Simon Wardley offers a dimension for the forms of capital that reflected that maturation of IT products over time. This dimension is fundamental to his brilliant mapping technique. Our inside discussions have wrestled with that dimension of IT products and services, and we recognize that innovation is a primary characteristic of the IT marketplace (and probably others). The continuum this dimension describes is a solid view of what you must have to meet strategic objectives in large IT services transactions. They also support a clear idea of what you should buy in smaller, tactical purchases. For this reason, it is a natural partner with the Horsemen as a tool to guiding practical actions in the IT marketplace.

However, we have decided on an adjustment to Simon’s model that tends to assist our model of the IT services marketplace. Simon offers 4 types of innovation. We will describe in our post on “The Innovation Phase” dimension how we split Simon’s 4th “stage of evolution” into two based on one key characteristic – who owns the means of service production.

Find more from Simon in his work on Medium.

The IT Services Industry Economic Phase

This characteristic of our model is less subject to hard definition – yet! But over the 40 years, maybe 60, of the IT services market, larger, national and global economic cycles have generated interesting behaviors within the IT Service Vendor Types and The 4 Horsemen. Economists and most large IT service vendors will tell you that IT outsourcing specifically is counter cyclical in its fortunes. In other words, if a national economy is on the back side of a growth period and now headed into some period of contraction or recession, more companies are likely to look to outsourcing for cost savings. IT Outsourcing providers then see a rise in fortunes and their behaviors change.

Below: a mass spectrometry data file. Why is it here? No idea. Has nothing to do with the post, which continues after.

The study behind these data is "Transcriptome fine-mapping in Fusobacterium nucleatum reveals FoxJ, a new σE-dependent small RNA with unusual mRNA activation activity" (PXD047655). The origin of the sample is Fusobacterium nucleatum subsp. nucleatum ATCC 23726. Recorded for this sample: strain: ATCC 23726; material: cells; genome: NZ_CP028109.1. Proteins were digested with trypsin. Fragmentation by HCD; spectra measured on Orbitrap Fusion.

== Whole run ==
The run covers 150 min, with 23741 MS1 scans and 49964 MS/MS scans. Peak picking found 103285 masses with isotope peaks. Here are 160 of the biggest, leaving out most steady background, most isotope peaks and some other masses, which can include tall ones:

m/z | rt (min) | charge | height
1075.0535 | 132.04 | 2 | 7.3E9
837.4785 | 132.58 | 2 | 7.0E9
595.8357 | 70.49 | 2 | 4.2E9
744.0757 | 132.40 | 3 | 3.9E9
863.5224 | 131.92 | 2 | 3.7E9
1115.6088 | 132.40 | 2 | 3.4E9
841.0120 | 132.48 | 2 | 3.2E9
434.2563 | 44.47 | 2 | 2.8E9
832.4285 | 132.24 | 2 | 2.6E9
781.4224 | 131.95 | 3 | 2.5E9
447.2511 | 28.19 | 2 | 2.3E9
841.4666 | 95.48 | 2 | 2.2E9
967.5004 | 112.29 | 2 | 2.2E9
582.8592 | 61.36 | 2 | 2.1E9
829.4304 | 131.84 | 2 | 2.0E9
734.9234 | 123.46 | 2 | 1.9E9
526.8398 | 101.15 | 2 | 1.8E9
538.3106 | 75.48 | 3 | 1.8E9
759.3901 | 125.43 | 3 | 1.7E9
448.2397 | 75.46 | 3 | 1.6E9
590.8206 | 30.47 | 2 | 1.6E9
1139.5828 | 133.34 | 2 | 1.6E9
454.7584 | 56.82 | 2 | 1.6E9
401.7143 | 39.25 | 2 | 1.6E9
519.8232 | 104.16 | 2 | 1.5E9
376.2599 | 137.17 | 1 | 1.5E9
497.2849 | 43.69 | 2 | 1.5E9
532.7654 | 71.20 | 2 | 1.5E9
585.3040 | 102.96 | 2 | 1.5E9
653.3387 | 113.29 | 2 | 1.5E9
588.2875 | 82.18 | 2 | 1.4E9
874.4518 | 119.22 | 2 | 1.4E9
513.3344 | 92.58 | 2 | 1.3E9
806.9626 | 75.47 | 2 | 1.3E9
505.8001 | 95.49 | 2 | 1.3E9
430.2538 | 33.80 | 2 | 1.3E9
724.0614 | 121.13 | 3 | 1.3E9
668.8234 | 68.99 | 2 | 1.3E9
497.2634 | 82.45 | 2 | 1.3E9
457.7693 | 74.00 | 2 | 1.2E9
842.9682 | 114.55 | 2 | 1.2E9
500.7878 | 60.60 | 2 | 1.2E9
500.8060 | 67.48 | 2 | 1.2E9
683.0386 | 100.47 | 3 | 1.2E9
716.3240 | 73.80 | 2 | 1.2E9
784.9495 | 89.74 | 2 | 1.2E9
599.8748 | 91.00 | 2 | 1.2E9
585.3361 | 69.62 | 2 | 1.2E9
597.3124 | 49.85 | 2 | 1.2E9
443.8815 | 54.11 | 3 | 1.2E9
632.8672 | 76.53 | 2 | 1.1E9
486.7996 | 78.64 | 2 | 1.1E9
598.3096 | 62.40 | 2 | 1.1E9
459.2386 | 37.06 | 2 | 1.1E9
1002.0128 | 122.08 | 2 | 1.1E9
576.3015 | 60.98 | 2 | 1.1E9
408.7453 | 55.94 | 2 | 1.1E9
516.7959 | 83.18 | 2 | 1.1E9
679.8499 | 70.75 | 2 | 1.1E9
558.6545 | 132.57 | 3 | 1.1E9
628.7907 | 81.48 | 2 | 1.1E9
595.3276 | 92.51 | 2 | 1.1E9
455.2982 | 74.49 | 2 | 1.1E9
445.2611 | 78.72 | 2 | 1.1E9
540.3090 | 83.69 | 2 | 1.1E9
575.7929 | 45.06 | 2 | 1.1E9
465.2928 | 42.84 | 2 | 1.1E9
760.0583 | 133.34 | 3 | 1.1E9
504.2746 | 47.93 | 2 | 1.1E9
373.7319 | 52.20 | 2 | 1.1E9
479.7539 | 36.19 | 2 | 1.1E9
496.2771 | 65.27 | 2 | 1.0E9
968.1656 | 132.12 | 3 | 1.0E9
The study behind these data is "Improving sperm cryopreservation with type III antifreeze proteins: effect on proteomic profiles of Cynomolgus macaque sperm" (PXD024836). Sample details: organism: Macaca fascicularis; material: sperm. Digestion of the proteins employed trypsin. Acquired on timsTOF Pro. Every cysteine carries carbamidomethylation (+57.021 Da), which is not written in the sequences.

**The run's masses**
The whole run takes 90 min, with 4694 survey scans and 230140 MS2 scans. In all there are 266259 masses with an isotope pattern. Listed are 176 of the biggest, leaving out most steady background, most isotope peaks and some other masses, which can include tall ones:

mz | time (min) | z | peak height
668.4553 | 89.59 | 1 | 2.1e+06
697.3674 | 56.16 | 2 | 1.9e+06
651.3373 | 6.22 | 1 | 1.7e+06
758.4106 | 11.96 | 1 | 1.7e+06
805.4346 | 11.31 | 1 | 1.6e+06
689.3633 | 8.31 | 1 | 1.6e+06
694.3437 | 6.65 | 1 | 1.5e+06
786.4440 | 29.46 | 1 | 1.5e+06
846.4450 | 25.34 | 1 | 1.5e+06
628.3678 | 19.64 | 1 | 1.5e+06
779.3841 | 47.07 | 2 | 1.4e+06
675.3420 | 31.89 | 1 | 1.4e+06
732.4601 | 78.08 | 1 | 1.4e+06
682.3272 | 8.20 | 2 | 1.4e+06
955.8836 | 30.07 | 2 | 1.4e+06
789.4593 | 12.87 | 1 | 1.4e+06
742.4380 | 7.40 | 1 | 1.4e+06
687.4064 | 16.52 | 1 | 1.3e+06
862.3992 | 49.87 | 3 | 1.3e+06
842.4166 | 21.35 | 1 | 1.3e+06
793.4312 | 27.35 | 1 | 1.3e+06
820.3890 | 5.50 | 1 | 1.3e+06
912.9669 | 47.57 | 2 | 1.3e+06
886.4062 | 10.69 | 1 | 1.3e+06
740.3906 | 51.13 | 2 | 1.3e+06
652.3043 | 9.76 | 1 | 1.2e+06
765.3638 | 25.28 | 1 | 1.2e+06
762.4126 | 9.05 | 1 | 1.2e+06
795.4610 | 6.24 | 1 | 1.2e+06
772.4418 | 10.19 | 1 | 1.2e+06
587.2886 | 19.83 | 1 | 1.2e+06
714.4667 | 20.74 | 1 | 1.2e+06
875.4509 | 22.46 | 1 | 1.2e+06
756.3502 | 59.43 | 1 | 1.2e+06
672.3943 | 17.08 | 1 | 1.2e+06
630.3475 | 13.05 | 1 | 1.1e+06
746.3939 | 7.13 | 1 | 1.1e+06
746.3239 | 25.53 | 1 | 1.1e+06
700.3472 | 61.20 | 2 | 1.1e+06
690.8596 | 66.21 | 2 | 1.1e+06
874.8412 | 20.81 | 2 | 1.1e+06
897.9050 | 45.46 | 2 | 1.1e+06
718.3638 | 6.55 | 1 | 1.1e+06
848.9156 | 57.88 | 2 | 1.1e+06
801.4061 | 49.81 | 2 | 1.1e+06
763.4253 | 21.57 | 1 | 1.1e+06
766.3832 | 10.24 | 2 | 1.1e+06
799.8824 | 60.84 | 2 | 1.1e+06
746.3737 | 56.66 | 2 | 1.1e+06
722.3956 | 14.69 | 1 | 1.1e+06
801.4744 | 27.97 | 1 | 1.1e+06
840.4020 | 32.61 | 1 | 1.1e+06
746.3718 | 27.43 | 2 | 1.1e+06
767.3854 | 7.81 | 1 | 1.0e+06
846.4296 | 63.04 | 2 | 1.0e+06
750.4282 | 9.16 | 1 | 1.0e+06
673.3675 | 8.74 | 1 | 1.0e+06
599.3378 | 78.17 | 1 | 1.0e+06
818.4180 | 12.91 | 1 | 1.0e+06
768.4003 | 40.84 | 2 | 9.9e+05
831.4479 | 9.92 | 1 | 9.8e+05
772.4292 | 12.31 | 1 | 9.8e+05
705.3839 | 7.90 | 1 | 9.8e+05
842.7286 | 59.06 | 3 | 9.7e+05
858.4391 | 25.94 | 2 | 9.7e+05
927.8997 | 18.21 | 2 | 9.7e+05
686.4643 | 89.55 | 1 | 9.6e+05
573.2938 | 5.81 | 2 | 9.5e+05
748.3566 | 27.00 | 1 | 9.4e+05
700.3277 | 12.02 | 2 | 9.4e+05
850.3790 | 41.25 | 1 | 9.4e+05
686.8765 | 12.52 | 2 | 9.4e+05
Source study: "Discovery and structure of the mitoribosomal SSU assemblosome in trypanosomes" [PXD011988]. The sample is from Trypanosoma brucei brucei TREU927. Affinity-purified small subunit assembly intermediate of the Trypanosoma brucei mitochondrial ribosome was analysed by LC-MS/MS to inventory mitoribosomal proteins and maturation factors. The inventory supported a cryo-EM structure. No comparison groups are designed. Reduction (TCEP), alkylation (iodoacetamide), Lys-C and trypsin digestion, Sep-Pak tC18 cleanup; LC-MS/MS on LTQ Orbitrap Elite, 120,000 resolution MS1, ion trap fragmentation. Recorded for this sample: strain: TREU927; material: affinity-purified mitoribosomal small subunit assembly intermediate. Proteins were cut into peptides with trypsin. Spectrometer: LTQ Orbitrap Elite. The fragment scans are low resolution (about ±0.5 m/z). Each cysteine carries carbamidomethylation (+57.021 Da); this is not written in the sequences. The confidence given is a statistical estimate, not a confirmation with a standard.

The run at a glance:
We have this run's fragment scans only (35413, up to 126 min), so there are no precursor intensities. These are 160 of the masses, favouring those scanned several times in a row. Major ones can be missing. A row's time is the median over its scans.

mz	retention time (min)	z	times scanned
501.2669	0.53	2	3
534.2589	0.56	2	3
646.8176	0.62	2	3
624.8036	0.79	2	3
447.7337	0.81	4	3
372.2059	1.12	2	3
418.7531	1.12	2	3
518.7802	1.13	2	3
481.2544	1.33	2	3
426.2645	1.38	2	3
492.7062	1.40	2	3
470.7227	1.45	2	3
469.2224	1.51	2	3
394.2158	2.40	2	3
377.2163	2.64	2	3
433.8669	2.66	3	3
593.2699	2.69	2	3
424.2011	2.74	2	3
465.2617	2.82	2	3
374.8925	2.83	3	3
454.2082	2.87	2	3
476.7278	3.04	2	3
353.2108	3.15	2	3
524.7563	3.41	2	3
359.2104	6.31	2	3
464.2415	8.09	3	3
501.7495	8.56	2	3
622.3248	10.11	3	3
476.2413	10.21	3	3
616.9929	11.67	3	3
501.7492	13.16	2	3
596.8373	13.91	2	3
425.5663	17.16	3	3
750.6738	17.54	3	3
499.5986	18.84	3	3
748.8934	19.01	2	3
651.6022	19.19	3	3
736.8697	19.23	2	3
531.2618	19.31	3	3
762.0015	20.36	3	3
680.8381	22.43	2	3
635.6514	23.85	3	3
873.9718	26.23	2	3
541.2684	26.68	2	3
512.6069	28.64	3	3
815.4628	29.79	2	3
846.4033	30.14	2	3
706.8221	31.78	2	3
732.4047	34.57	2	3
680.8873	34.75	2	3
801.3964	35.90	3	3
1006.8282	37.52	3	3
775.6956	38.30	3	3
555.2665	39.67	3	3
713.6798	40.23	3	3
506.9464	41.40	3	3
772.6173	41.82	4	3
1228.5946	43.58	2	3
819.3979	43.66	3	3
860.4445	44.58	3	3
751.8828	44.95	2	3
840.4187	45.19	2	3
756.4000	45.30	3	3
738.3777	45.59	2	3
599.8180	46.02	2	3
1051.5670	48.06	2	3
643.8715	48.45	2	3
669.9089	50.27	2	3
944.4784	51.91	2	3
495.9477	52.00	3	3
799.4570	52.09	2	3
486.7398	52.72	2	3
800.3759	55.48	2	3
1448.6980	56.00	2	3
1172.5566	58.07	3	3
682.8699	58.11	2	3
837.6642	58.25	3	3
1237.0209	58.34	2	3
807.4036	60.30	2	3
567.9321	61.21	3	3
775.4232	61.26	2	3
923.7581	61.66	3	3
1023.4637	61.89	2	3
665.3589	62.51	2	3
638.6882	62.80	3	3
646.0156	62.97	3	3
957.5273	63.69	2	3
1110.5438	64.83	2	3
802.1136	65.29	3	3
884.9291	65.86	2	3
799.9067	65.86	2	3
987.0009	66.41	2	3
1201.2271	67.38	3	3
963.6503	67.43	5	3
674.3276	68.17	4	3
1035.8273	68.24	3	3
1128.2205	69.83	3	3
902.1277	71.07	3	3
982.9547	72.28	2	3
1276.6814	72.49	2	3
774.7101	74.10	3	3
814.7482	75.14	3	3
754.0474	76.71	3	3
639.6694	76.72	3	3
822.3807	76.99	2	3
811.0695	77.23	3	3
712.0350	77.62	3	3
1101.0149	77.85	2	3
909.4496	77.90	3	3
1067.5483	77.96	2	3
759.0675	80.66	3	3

While possible to generalize, there are several nuances that are now in play in the economy. One is that much of the IT services marketplace is now global. Another is that different IT Service Vendor Types do better finding their fortunes in different phases of an economic cycle. For example, large IT outsourcing vendors are, to our observation, counter cyclical, but that cycle is aligned to large consumers of IT. They find their best business when the large companies need the Financial Horseman most – during an economic contraction. But, smaller providers, find their best business when the mid- to small-IT service buyer is driven by the Capability or Geo-Temporal Horsemen and the growth they support. Smaller consumers are driven by the rising fortunes of big industry buying and their own growth to either support clients as a supplier or keep up as a competitor.

The net of this is that an economic phase driven by normal cycles or triggered by international or national disruption will have predictable consequences for vendors. Over the last 40 years they have become predictable enough in their response that you can use the economic phase as a guide to who to buy from and what conditions to consider in the process. For example, if you are buying from a major IT service provider while the economy is dropping watch for higher pricing and longer transition periods.

Secondary Characteristics

As a team, we often discuss how our model is enriched by elaborating on the secondary characteristics that result from the intersection of the primaries. Examples from the economic phase and the vendor type were described above. Our intent is to take these various characteristics up in our blog over time. If you have something specific you would like us to discuss, let us know with a comment.

Finally

Finally, the three of us have developed key evaluation tools that help guide you as the buyer of IT services through the definition of your place in the Lifecycle, the key motivations driving your decisions, evaluating the vendor type(s) that can fit your procurement, and then color that entire set of internal decisions in the context of the IT service innovation phase and the economic cycle. Feel free to contact us for more information.